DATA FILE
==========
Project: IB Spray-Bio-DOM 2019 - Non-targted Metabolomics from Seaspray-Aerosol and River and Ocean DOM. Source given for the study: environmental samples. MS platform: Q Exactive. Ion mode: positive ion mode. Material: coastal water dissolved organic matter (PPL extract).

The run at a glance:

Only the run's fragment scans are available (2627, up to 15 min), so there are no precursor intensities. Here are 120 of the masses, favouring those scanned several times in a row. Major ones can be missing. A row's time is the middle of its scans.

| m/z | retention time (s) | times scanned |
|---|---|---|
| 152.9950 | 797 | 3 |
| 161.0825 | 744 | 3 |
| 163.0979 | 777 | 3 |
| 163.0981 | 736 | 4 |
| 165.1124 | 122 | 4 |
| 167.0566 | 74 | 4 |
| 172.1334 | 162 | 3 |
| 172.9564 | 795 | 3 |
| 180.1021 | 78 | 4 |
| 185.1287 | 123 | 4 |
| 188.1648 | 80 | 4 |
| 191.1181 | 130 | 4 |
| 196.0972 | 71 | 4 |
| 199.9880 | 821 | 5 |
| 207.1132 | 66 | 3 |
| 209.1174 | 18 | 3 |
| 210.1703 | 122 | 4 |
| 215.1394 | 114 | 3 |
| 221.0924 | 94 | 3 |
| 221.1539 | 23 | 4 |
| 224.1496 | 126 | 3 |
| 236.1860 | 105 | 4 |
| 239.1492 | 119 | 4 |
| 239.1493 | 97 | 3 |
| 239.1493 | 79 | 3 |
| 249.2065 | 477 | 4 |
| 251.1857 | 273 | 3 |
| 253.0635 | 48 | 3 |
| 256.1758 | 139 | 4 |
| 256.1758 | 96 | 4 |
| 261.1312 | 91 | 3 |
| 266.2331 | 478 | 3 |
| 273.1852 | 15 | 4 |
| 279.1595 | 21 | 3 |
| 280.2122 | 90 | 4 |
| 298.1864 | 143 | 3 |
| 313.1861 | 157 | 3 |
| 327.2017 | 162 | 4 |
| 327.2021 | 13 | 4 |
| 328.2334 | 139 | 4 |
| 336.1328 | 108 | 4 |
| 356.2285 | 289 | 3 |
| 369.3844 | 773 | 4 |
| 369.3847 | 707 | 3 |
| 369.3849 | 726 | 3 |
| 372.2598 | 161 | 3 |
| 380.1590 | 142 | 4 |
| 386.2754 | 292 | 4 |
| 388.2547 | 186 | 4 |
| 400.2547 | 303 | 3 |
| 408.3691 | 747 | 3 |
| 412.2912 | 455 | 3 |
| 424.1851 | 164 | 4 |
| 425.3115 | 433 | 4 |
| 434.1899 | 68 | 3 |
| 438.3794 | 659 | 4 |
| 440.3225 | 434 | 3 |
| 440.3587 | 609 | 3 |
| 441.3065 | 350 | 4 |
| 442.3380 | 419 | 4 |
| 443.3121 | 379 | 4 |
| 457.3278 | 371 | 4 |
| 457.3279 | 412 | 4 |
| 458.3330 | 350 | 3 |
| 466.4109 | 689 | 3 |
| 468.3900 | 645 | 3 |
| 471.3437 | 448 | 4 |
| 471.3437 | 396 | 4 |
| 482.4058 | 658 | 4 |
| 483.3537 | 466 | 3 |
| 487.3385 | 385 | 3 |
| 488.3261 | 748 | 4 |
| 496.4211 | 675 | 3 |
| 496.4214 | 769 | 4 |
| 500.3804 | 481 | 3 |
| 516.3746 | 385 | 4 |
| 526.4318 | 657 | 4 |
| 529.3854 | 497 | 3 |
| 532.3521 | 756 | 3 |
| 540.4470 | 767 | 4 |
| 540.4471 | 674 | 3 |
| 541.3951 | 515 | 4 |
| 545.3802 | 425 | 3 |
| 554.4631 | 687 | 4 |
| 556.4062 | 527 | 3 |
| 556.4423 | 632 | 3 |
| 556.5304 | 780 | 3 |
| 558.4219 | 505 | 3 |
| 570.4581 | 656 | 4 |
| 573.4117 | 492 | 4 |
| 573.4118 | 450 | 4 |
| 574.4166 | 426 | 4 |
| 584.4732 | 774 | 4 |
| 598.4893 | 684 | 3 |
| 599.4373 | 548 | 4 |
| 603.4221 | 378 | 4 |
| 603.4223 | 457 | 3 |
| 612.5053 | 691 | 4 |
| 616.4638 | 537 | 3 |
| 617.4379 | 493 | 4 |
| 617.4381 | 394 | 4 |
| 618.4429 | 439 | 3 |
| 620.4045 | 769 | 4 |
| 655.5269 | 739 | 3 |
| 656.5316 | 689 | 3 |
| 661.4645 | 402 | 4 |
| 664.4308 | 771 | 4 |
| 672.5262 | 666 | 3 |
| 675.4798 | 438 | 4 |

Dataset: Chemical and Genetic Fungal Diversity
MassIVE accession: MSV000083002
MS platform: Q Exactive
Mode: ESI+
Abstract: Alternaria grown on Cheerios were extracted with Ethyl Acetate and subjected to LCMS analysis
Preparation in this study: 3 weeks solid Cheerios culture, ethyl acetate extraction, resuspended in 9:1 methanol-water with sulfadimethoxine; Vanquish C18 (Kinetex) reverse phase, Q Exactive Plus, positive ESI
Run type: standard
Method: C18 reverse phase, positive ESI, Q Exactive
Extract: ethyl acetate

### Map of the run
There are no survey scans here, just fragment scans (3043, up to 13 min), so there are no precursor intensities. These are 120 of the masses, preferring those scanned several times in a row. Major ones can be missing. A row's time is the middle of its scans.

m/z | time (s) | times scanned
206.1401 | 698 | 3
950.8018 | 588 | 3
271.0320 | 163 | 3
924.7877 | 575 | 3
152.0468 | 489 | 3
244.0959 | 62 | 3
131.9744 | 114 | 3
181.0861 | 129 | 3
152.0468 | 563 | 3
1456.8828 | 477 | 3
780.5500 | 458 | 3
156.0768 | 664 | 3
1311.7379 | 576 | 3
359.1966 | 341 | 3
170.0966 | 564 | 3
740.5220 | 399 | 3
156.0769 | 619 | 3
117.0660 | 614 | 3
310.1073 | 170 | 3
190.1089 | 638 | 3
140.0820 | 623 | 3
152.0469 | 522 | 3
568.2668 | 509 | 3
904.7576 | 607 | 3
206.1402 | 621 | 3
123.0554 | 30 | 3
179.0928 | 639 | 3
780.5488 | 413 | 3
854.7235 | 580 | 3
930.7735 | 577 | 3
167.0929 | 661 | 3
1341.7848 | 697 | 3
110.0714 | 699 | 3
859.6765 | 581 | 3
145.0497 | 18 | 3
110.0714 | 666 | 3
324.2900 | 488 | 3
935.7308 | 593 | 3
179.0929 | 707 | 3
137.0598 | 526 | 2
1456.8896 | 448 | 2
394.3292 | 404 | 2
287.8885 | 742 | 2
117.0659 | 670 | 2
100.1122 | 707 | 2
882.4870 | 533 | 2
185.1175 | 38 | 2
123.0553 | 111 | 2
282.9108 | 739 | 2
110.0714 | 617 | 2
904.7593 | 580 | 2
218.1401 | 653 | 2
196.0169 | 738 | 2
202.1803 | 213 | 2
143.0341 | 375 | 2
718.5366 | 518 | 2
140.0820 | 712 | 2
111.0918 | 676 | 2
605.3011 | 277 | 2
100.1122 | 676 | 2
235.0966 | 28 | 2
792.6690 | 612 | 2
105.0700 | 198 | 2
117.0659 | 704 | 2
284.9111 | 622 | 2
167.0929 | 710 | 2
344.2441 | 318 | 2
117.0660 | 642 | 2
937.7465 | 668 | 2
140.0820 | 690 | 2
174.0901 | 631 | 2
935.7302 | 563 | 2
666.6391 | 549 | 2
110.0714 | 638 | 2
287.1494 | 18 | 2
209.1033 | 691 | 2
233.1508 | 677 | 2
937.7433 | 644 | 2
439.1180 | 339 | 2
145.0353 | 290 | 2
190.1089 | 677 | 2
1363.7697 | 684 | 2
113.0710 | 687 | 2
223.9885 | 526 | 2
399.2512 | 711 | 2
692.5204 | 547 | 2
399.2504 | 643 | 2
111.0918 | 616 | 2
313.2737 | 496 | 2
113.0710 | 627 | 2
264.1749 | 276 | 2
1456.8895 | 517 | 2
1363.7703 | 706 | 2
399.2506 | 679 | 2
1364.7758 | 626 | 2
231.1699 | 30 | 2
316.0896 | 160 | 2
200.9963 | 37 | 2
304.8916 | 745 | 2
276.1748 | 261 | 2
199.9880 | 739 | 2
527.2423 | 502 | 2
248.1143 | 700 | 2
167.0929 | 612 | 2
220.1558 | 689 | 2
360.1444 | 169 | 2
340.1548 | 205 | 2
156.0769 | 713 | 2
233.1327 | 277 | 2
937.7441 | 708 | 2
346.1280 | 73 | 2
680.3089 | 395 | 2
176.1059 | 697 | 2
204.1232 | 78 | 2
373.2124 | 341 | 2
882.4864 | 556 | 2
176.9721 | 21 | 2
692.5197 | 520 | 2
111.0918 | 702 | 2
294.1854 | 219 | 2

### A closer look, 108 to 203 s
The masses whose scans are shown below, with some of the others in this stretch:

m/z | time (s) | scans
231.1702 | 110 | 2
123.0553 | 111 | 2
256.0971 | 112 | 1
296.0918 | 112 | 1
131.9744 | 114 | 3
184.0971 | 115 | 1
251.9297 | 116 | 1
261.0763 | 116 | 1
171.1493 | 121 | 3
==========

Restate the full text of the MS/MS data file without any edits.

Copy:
Project: IB Spray-Bio-DOM 2019 - Non-targted Metabolomics from Seaspray-Aerosol and River and Ocean DOM. Source given for the study: environmental samples. MS platform: Q Exactive. Ion mode: positive ion mode. Material: coastal water dissolved organic matter (PPL extract).

The run at a glance:

Only the run's fragment scans are available (2627, up to 15 min), so there are no precursor intensities. Here are 120 of the masses, favouring those scanned several times in a row. Major ones can be missing. A row's time is the middle of its scans.

| m/z | retention time (s) | times scanned |
|---|---|---|
| 152.9950 | 797 | 3 |
| 161.0825 | 744 | 3 |
| 163.0979 | 777 | 3 |
| 163.0981 | 736 | 4 |
| 165.1124 | 122 | 4 |
| 167.0566 | 74 | 4 |
| 172.1334 | 162 | 3 |
| 172.9564 | 795 | 3 |
| 180.1021 | 78 | 4 |
| 185.1287 | 123 | 4 |
| 188.1648 | 80 | 4 |
| 191.1181 | 130 | 4 |
| 196.0972 | 71 | 4 |
| 199.9880 | 821 | 5 |
| 207.1132 | 66 | 3 |
| 209.1174 | 18 | 3 |
| 210.1703 | 122 | 4 |
| 215.1394 | 114 | 3 |
| 221.0924 | 94 | 3 |
| 221.1539 | 23 | 4 |
| 224.1496 | 126 | 3 |
| 236.1860 | 105 | 4 |
| 239.1492 | 119 | 4 |
| 239.1493 | 97 | 3 |
| 239.1493 | 79 | 3 |
| 249.2065 | 477 | 4 |
| 251.1857 | 273 | 3 |
| 253.0635 | 48 | 3 |
| 256.1758 | 139 | 4 |
| 256.1758 | 96 | 4 |
| 261.1312 | 91 | 3 |
| 266.2331 | 478 | 3 |
| 273.1852 | 15 | 4 |
| 279.1595 | 21 | 3 |
| 280.2122 | 90 | 4 |
| 298.1864 | 143 | 3 |
| 313.1861 | 157 | 3 |
| 327.2017 | 162 | 4 |
| 327.2021 | 13 | 4 |
| 328.2334 | 139 | 4 |
| 336.1328 | 108 | 4 |
| 356.2285 | 289 | 3 |
| 369.3844 | 773 | 4 |
| 369.3847 | 707 | 3 |
| 369.3849 | 726 | 3 |
| 372.2598 | 161 | 3 |
| 380.1590 | 142 | 4 |
| 386.2754 | 292 | 4 |
| 388.2547 | 186 | 4 |
| 400.2547 | 303 | 3 |
| 408.3691 | 747 | 3 |
| 412.2912 | 455 | 3 |
| 424.1851 | 164 | 4 |
| 425.3115 | 433 | 4 |
| 434.1899 | 68 | 3 |
| 438.3794 | 659 | 4 |
| 440.3225 | 434 | 3 |
| 440.3587 | 609 | 3 |
| 441.3065 | 350 | 4 |
| 442.3380 | 419 | 4 |
| 443.3121 | 379 | 4 |
| 457.3278 | 371 | 4 |
| 457.3279 | 412 | 4 |
| 458.3330 | 350 | 3 |
| 466.4109 | 689 | 3 |
| 468.3900 | 645 | 3 |
| 471.3437 | 448 | 4 |
| 471.3437 | 396 | 4 |
| 482.4058 | 658 | 4 |
| 483.3537 | 466 | 3 |
| 487.3385 | 385 | 3 |
| 488.3261 | 748 | 4 |
| 496.4211 | 675 | 3 |
| 496.4214 | 769 | 4 |
| 500.3804 | 481 | 3 |
| 516.3746 | 385 | 4 |
| 526.4318 | 657 | 4 |
| 529.3854 | 497 | 3 |
| 532.3521 | 756 | 3 |
| 540.4470 | 767 | 4 |
| 540.4471 | 674 | 3 |
| 541.3951 | 515 | 4 |
| 545.3802 | 425 | 3 |
| 554.4631 | 687 | 4 |
| 556.4062 | 527 | 3 |
| 556.4423 | 632 | 3 |
| 556.5304 | 780 | 3 |
| 558.4219 | 505 | 3 |
| 570.4581 | 656 | 4 |
| 573.4117 | 492 | 4 |
| 573.4118 | 450 | 4 |
| 574.4166 | 426 | 4 |
| 584.4732 | 774 | 4 |
| 598.4893 | 684 | 3 |
| 599.4373 | 548 | 4 |
| 603.4221 | 378 | 4 |
| 603.4223 | 457 | 3 |
| 612.5053 | 691 | 4 |
| 616.4638 | 537 | 3 |
| 617.4379 | 493 | 4 |
| 617.4381 | 394 | 4 |
| 618.4429 | 439 | 3 |
| 620.4045 | 769 | 4 |
| 655.5269 | 739 | 3 |
| 656.5316 | 689 | 3 |
| 661.4645 | 402 | 4 |
| 664.4308 | 771 | 4 |
| 672.5262 | 666 | 3 |
| 675.4798 | 438 | 4 |

Dataset: Chemical and Genetic Fungal Diversity
MassIVE accession: MSV000083002
MS platform: Q Exactive
Mode: ESI+
Abstract: Alternaria grown on Cheerios were extracted with Ethyl Acetate and subjected to LCMS analysis
Preparation in this study: 3 weeks solid Cheerios culture, ethyl acetate extraction, resuspended in 9:1 methanol-water with sulfadimethoxine; Vanquish C18 (Kinetex) reverse phase, Q Exactive Plus, positive ESI
Run type: standard
Method: C18 reverse phase, positive ESI, Q Exactive
Extract: ethyl acetate

### Map of the run
There are no survey scans here, just fragment scans (3043, up to 13 min), so there are no precursor intensities. These are 120 of the masses, preferring those scanned several times in a row. Major ones can be missing. A row's time is the middle of its scans.

m/z | time (s) | times scanned
206.1401 | 698 | 3
950.8018 | 588 | 3
271.0320 | 163 | 3
924.7877 | 575 | 3
152.0468 | 489 | 3
244.0959 | 62 | 3
131.9744 | 114 | 3
181.0861 | 129 | 3
152.0468 | 563 | 3
1456.8828 | 477 | 3
780.5500 | 458 | 3
156.0768 | 664 | 3
1311.7379 | 576 | 3
359.1966 | 341 | 3
170.0966 | 564 | 3
740.5220 | 399 | 3
156.0769 | 619 | 3
117.0660 | 614 | 3
310.1073 | 170 | 3
190.1089 | 638 | 3
140.0820 | 623 | 3
152.0469 | 522 | 3
568.2668 | 509 | 3
904.7576 | 607 | 3
206.1402 | 621 | 3
123.0554 | 30 | 3
179.0928 | 639 | 3
780.5488 | 413 | 3
854.7235 | 580 | 3
930.7735 | 577 | 3
167.0929 | 661 | 3
1341.7848 | 697 | 3
110.0714 | 699 | 3
859.6765 | 581 | 3
145.0497 | 18 | 3
110.0714 | 666 | 3
324.2900 | 488 | 3
935.7308 | 593 | 3
179.0929 | 707 | 3
137.0598 | 526 | 2
1456.8896 | 448 | 2
394.3292 | 404 | 2
287.8885 | 742 | 2
117.0659 | 670 | 2
100.1122 | 707 | 2
882.4870 | 533 | 2
185.1175 | 38 | 2
123.0553 | 111 | 2
282.9108 | 739 | 2
110.0714 | 617 | 2
904.7593 | 580 | 2
218.1401 | 653 | 2
196.0169 | 738 | 2
202.1803 | 213 | 2
143.0341 | 375 | 2
718.5366 | 518 | 2
140.0820 | 712 | 2
111.0918 | 676 | 2
605.3011 | 277 | 2
100.1122 | 676 | 2
235.0966 | 28 | 2
792.6690 | 612 | 2
105.0700 | 198 | 2
117.0659 | 704 | 2
284.9111 | 622 | 2
167.0929 | 710 | 2
344.2441 | 318 | 2
117.0660 | 642 | 2
937.7465 | 668 | 2
140.0820 | 690 | 2
174.0901 | 631 | 2
935.7302 | 563 | 2
666.6391 | 549 | 2
110.0714 | 638 | 2
287.1494 | 18 | 2
209.1033 | 691 | 2
233.1508 | 677 | 2
937.7433 | 644 | 2
439.1180 | 339 | 2
145.0353 | 290 | 2
190.1089 | 677 | 2
1363.7697 | 684 | 2
113.0710 | 687 | 2
223.9885 | 526 | 2
399.2512 | 711 | 2
692.5204 | 547 | 2
399.2504 | 643 | 2
111.0918 | 616 | 2
313.2737 | 496 | 2
113.0710 | 627 | 2
264.1749 | 276 | 2
1456.8895 | 517 | 2
1363.7703 | 706 | 2
399.2506 | 679 | 2
1364.7758 | 626 | 2
231.1699 | 30 | 2
316.0896 | 160 | 2
200.9963 | 37 | 2
304.8916 | 745 | 2
276.1748 | 261 | 2
199.9880 | 739 | 2
527.2423 | 502 | 2
248.1143 | 700 | 2
167.0929 | 612 | 2
220.1558 | 689 | 2
360.1444 | 169 | 2
340.1548 | 205 | 2
156.0769 | 713 | 2
233.1327 | 277 | 2
937.7441 | 708 | 2
346.1280 | 73 | 2
680.3089 | 395 | 2
176.1059 | 697 | 2
204.1232 | 78 | 2
373.2124 | 341 | 2
882.4864 | 556 | 2
176.9721 | 21 | 2
692.5197 | 520 | 2
111.0918 | 702 | 2
294.1854 | 219 | 2

### A closer look, 108 to 203 s
The masses whose scans are shown below, with some of the others in this stretch:

m/z | time (s) | scans
231.1702 | 110 | 2
123.0553 | 111 | 2
256.0971 | 112 | 1
296.0918 | 112 | 1
131.9744 | 114 | 3
184.0971 | 115 | 1
251.9297 | 116 | 1
261.0763 | 116 | 1
171.1493 | 121 | 3